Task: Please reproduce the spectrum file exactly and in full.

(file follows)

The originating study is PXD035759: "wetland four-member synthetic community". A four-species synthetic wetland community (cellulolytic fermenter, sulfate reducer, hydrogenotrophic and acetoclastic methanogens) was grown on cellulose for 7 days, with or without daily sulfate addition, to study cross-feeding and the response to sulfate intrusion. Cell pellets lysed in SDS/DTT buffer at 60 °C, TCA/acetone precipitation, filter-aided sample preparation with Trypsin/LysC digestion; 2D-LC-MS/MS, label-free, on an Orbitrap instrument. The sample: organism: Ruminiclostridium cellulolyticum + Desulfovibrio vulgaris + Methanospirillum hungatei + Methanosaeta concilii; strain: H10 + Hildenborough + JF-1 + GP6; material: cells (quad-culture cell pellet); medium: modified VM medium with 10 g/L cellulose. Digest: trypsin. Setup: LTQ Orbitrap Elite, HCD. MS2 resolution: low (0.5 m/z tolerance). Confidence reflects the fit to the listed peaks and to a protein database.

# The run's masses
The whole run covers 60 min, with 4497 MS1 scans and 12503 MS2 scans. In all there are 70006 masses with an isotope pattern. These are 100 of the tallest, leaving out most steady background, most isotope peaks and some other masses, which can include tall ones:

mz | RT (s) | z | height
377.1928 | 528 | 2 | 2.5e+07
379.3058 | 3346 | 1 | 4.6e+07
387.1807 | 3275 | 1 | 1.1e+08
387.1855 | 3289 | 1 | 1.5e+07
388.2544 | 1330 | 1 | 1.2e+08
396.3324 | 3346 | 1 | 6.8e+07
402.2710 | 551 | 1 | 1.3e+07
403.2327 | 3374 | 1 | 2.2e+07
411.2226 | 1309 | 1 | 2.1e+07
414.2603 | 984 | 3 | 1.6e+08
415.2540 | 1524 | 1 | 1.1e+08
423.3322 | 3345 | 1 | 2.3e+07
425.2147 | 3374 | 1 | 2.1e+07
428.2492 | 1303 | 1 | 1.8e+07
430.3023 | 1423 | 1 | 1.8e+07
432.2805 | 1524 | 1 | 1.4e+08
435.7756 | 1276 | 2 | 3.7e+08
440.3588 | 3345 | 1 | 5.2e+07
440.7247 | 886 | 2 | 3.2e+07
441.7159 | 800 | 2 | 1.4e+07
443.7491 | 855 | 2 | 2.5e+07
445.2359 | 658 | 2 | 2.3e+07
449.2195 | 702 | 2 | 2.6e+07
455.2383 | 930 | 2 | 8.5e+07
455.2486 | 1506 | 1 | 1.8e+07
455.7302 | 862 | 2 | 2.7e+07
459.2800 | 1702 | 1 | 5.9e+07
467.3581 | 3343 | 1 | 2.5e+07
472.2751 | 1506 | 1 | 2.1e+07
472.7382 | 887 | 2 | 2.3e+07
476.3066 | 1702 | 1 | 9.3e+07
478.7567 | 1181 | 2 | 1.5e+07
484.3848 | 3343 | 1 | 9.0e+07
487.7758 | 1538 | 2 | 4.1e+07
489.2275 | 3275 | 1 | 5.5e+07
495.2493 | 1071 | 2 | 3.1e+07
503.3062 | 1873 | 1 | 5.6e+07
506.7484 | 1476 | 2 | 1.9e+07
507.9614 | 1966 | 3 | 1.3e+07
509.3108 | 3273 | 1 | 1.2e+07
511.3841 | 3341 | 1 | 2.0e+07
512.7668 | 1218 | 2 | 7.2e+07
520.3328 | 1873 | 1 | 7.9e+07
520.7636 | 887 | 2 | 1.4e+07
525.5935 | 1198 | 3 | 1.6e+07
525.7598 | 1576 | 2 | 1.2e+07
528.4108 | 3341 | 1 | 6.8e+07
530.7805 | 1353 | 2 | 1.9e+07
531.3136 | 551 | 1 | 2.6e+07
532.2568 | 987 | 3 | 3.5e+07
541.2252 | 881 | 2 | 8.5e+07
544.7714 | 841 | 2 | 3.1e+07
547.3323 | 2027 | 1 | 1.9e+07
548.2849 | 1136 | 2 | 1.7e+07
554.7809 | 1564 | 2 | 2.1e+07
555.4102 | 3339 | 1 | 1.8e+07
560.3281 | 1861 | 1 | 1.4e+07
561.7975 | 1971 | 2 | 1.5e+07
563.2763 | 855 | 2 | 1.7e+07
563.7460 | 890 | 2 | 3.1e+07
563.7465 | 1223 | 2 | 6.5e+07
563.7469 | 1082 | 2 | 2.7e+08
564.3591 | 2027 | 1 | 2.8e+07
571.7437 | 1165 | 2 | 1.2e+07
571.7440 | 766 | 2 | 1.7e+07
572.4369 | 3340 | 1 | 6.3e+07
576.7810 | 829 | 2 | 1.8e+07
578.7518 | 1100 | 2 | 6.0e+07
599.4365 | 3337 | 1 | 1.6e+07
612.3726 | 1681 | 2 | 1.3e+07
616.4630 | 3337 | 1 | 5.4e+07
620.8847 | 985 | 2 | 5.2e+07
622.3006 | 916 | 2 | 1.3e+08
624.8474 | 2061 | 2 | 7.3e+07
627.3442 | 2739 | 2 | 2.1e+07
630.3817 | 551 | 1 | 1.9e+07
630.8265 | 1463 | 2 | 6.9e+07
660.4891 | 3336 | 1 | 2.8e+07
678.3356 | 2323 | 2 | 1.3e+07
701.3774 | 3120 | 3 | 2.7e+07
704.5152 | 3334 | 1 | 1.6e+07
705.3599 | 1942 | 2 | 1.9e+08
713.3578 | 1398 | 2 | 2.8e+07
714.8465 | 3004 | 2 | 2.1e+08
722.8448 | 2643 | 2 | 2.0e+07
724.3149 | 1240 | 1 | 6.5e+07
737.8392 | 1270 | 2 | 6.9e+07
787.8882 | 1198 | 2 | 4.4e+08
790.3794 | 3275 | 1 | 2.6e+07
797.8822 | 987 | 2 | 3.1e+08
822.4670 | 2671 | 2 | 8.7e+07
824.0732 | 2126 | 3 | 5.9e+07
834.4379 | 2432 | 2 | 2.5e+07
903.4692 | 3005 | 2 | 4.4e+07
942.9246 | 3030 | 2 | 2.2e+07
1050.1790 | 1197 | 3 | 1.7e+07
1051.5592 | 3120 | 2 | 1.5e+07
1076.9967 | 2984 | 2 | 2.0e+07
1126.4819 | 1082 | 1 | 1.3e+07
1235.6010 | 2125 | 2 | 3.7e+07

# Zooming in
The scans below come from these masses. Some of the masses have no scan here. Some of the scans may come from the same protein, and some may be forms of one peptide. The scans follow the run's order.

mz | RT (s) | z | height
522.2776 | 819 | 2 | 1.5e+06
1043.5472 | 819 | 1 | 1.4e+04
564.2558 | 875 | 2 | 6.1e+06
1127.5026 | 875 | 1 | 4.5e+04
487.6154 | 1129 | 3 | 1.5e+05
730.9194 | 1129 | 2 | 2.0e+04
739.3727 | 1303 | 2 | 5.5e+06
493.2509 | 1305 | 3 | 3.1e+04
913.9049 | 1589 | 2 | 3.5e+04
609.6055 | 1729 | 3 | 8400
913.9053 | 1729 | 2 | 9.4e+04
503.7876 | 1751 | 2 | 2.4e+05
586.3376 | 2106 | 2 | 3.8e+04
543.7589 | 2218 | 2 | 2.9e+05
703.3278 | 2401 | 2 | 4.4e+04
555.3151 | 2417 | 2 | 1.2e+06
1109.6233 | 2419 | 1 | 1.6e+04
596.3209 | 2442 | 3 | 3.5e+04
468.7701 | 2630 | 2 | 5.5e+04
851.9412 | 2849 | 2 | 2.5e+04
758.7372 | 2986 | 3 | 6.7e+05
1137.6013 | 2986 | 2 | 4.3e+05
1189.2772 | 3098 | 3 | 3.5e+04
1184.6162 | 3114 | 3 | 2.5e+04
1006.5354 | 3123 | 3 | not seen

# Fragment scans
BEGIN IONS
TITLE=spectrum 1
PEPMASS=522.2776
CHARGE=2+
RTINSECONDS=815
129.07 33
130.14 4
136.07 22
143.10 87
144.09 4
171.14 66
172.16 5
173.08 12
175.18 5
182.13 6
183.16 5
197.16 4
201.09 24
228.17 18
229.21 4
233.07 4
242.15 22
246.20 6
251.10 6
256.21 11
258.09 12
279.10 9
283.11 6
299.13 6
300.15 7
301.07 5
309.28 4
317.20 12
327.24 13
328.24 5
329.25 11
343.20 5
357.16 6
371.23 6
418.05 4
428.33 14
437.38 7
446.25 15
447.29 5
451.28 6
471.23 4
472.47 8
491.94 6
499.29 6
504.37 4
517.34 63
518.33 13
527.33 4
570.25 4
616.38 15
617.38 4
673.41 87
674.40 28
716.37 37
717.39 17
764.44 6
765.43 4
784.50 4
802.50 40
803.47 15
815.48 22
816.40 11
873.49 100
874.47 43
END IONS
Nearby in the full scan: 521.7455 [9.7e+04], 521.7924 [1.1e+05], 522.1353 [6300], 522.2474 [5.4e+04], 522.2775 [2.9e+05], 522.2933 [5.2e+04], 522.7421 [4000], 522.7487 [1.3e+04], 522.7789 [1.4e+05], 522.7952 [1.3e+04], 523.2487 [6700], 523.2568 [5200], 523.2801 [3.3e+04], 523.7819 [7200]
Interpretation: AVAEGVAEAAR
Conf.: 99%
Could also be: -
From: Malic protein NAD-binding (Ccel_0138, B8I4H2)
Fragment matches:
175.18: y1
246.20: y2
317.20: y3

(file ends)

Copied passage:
The originating study is PXD035759: "wetland four-member synthetic community". A four-species synthetic wetland community (cellulolytic fermenter, sulfate reducer, hydrogenotrophic and acetoclastic methanogens) was grown on cellulose for 7 days, with or without daily sulfate addition, to study cross-feeding and the response to sulfate intrusion. Cell pellets lysed in SDS/DTT buffer at 60 °C, TCA/acetone precipitation, filter-aided sample preparation with Trypsin/LysC digestion; 2D-LC-MS/MS, label-free, on an Orbitrap instrument. The sample: organism: Ruminiclostridium cellulolyticum + Desulfovibrio vulgaris + Methanospirillum hungatei + Methanosaeta concilii; strain: H10 + Hildenborough + JF-1 + GP6; material: cells (quad-culture cell pellet); medium: modified VM medium with 10 g/L cellulose. Digest: trypsin. Setup: LTQ Orbitrap Elite, HCD. MS2 resolution: low (0.5 m/z tolerance). Confidence reflects the fit to the listed peaks and to a protein database.

# The run's masses
The whole run covers 60 min, with 4497 MS1 scans and 12503 MS2 scans. In all there are 70006 masses with an isotope pattern. These are 100 of the tallest, leaving out most steady background, most isotope peaks and some other masses, which can include tall ones:

mz | RT (s) | z | height
377.1928 | 528 | 2 | 2.5e+07
379.3058 | 3346 | 1 | 4.6e+07
387.1807 | 3275 | 1 | 1.1e+08
387.1855 | 3289 | 1 | 1.5e+07
388.2544 | 1330 | 1 | 1.2e+08
396.3324 | 3346 | 1 | 6.8e+07
402.2710 | 551 | 1 | 1.3e+07
403.2327 | 3374 | 1 | 2.2e+07
411.2226 | 1309 | 1 | 2.1e+07
414.2603 | 984 | 3 | 1.6e+08
415.2540 | 1524 | 1 | 1.1e+08
423.3322 | 3345 | 1 | 2.3e+07
425.2147 | 3374 | 1 | 2.1e+07
428.2492 | 1303 | 1 | 1.8e+07
430.3023 | 1423 | 1 | 1.8e+07
432.2805 | 1524 | 1 | 1.4e+08
435.7756 | 1276 | 2 | 3.7e+08
440.3588 | 3345 | 1 | 5.2e+07
440.7247 | 886 | 2 | 3.2e+07
441.7159 | 800 | 2 | 1.4e+07
443.7491 | 855 | 2 | 2.5e+07
445.2359 | 658 | 2 | 2.3e+07
449.2195 | 702 | 2 | 2.6e+07
455.2383 | 930 | 2 | 8.5e+07
455.2486 | 1506 | 1 | 1.8e+07
455.7302 | 862 | 2 | 2.7e+07
459.2800 | 1702 | 1 | 5.9e+07
467.3581 | 3343 | 1 | 2.5e+07
472.2751 | 1506 | 1 | 2.1e+07
472.7382 | 887 | 2 | 2.3e+07
476.3066 | 1702 | 1 | 9.3e+07
478.7567 | 1181 | 2 | 1.5e+07
484.3848 | 3343 | 1 | 9.0e+07
487.7758 | 1538 | 2 | 4.1e+07
489.2275 | 3275 | 1 | 5.5e+07
495.2493 | 1071 | 2 | 3.1e+07
503.3062 | 1873 | 1 | 5.6e+07
506.7484 | 1476 | 2 | 1.9e+07
507.9614 | 1966 | 3 | 1.3e+07
509.3108 | 3273 | 1 | 1.2e+07
511.3841 | 3341 | 1 | 2.0e+07
512.7668 | 1218 | 2 | 7.2e+07
520.3328 | 1873 | 1 | 7.9e+07
520.7636 | 887 | 2 | 1.4e+07
525.5935 | 1198 | 3 | 1.6e+07
525.7598 | 1576 | 2 | 1.2e+07
528.4108 | 3341 | 1 | 6.8e+07
530.7805 | 1353 | 2 | 1.9e+07
531.3136 | 551 | 1 | 2.6e+07
532.2568 | 987 | 3 | 3.5e+07
541.2252 | 881 | 2 | 8.5e+07
544.7714 | 841 | 2 | 3.1e+07
547.3323 | 2027 | 1 | 1.9e+07
548.2849 | 1136 | 2 | 1.7e+07
554.7809 | 1564 | 2 | 2.1e+07
555.4102 | 3339 | 1 | 1.8e+07
560.3281 | 1861 | 1 | 1.4e+07
561.7975 | 1971 | 2 | 1.5e+07
563.2763 | 855 | 2 | 1.7e+07
563.7460 | 890 | 2 | 3.1e+07
563.7465 | 1223 | 2 | 6.5e+07
563.7469 | 1082 | 2 | 2.7e+08
564.3591 | 2027 | 1 | 2.8e+07
571.7437 | 1165 | 2 | 1.2e+07
571.7440 | 766 | 2 | 1.7e+07
572.4369 | 3340 | 1 | 6.3e+07
576.7810 | 829 | 2 | 1.8e+07
578.7518 | 1100 | 2 | 6.0e+07
599.4365 | 3337 | 1 | 1.6e+07
612.3726 | 1681 | 2 | 1.3e+07
616.4630 | 3337 | 1 | 5.4e+07
620.8847 | 985 | 2 | 5.2e+07
622.3006 | 916 | 2 | 1.3e+08
624.8474 | 2061 | 2 | 7.3e+07
627.3442 | 2739 | 2 | 2.1e+07
630.3817 | 551 | 1 | 1.9e+07
630.8265 | 1463 | 2 | 6.9e+07
660.4891 | 3336 | 1 | 2.8e+07
678.3356 | 2323 | 2 | 1.3e+07
701.3774 | 3120 | 3 | 2.7e+07
704.5152 | 3334 | 1 | 1.6e+07
705.3599 | 1942 | 2 | 1.9e+08
713.3578 | 1398 | 2 | 2.8e+07
714.8465 | 3004 | 2 | 2.1e+08
722.8448 | 2643 | 2 | 2.0e+07
724.3149 | 1240 | 1 | 6.5e+07
737.8392 | 1270 | 2 | 6.9e+07
787.8882 | 1198 | 2 | 4.4e+08
790.3794 | 3275 | 1 | 2.6e+07
797.8822 | 987 | 2 | 3.1e+08
822.4670 | 2671 | 2 | 8.7e+07
824.0732 | 2126 | 3 | 5.9e+07
834.4379 | 2432 | 2 | 2.5e+07
903.4692 | 3005 | 2 | 4.4e+07
942.9246 | 3030 | 2 | 2.2e+07
1050.1790 | 1197 | 3 | 1.7e+07
1051.5592 | 3120 | 2 | 1.5e+07
1076.9967 | 2984 | 2 | 2.0e+07
1126.4819 | 1082 | 1 | 1.3e+07
1235.6010 | 2125 | 2 | 3.7e+07

# Zooming in
The scans below come from these masses. Some of the masses have no scan here. Some of the scans may come from the same protein, and some may be forms of one peptide. The scans follow the run's order.

mz | RT (s) | z | height
522.2776 | 819 | 2 | 1.5e+06
1043.5472 | 819 | 1 | 1.4e+04
564.2558 | 875 | 2 | 6.1e+06
1127.5026 | 875 | 1 | 4.5e+04
487.6154 | 1129 | 3 | 1.5e+05
730.9194 | 1129 | 2 | 2.0e+04
739.3727 | 1303 | 2 | 5.5e+06
493.2509 | 1305 | 3 | 3.1e+04
913.9049 | 1589 | 2 | 3.5e+04
609.6055 | 1729 | 3 | 8400
913.9053 | 1729 | 2 | 9.4e+04
503.7876 | 1751 | 2 | 2.4e+05
586.3376 | 2106 | 2 | 3.8e+04
543.7589 | 2218 | 2 | 2.9e+05
703.3278 | 2401 | 2 | 4.4e+04
555.3151 | 2417 | 2 | 1.2e+06
1109.6233 | 2419 | 1 | 1.6e+04
596.3209 | 2442 | 3 | 3.5e+04
468.7701 | 2630 | 2 | 5.5e+04
851.9412 | 2849 | 2 | 2.5e+04
758.7372 | 2986 | 3 | 6.7e+05
1137.6013 | 2986 | 2 | 4.3e+05
1189.2772 | 3098 | 3 | 3.5e+04
1184.6162 | 3114 | 3 | 2.5e+04
1006.5354 | 3123 | 3 | not seen

# Fragment scans
BEGIN IONS
TITLE=spectrum 1
PEPMASS=522.2776
CHARGE=2+
RTINSECONDS=815
129.07 33
130.14 4
136.07 22
143.10 87
144.09 4
171.14 66
172.16 5
173.08 12
175.18 5
182.13 6
183.16 5
197.16 4
201.09 24
228.17 18
229.21 4
233.07 4
242.15 22
246.20 6
251.10 6
256.21 11
258.09 12
279.10 9
283.11 6
299.13 6
300.15 7
301.07 5
309.28 4
317.20 12
327.24 13
328.24 5
329.25 11
343.20 5
357.16 6
371.23 6
418.05 4
428.33 14
437.38 7
446.25 15
447.29 5
451.28 6
471.23 4
472.47 8
491.94 6
499.29 6
504.37 4
517.34 63
518.33 13
527.33 4
570.25 4
616.38 15
617.38 4
673.41 87
674.40 28
716.37 37
717.39 17
764.44 6
765.43 4
784.50 4
802.50 40
803.47 15
815.48 22
816.40 11
873.49 100
874.47 43
END IONS
Nearby in the full scan: 521.7455 [9.7e+04], 521.7924 [1.1e+05], 522.1353 [6300], 522.2474 [5.4e+04], 522.2775 [2.9e+05], 522.2933 [5.2e+04], 522.7421 [4000], 522.7487 [1.3e+04], 522.7789 [1.4e+05], 522.7952 [1.3e+04], 523.2487 [6700], 523.2568 [5200], 523.2801 [3.3e+04], 523.7819 [7200]
Interpretation: AVAEGVAEAAR
Conf.: 99%
Could also be: -
From: Malic protein NAD-binding (Ccel_0138, B8I4H2)
Fragment matches:
175.18: y1
246.20: y2
317.20: y3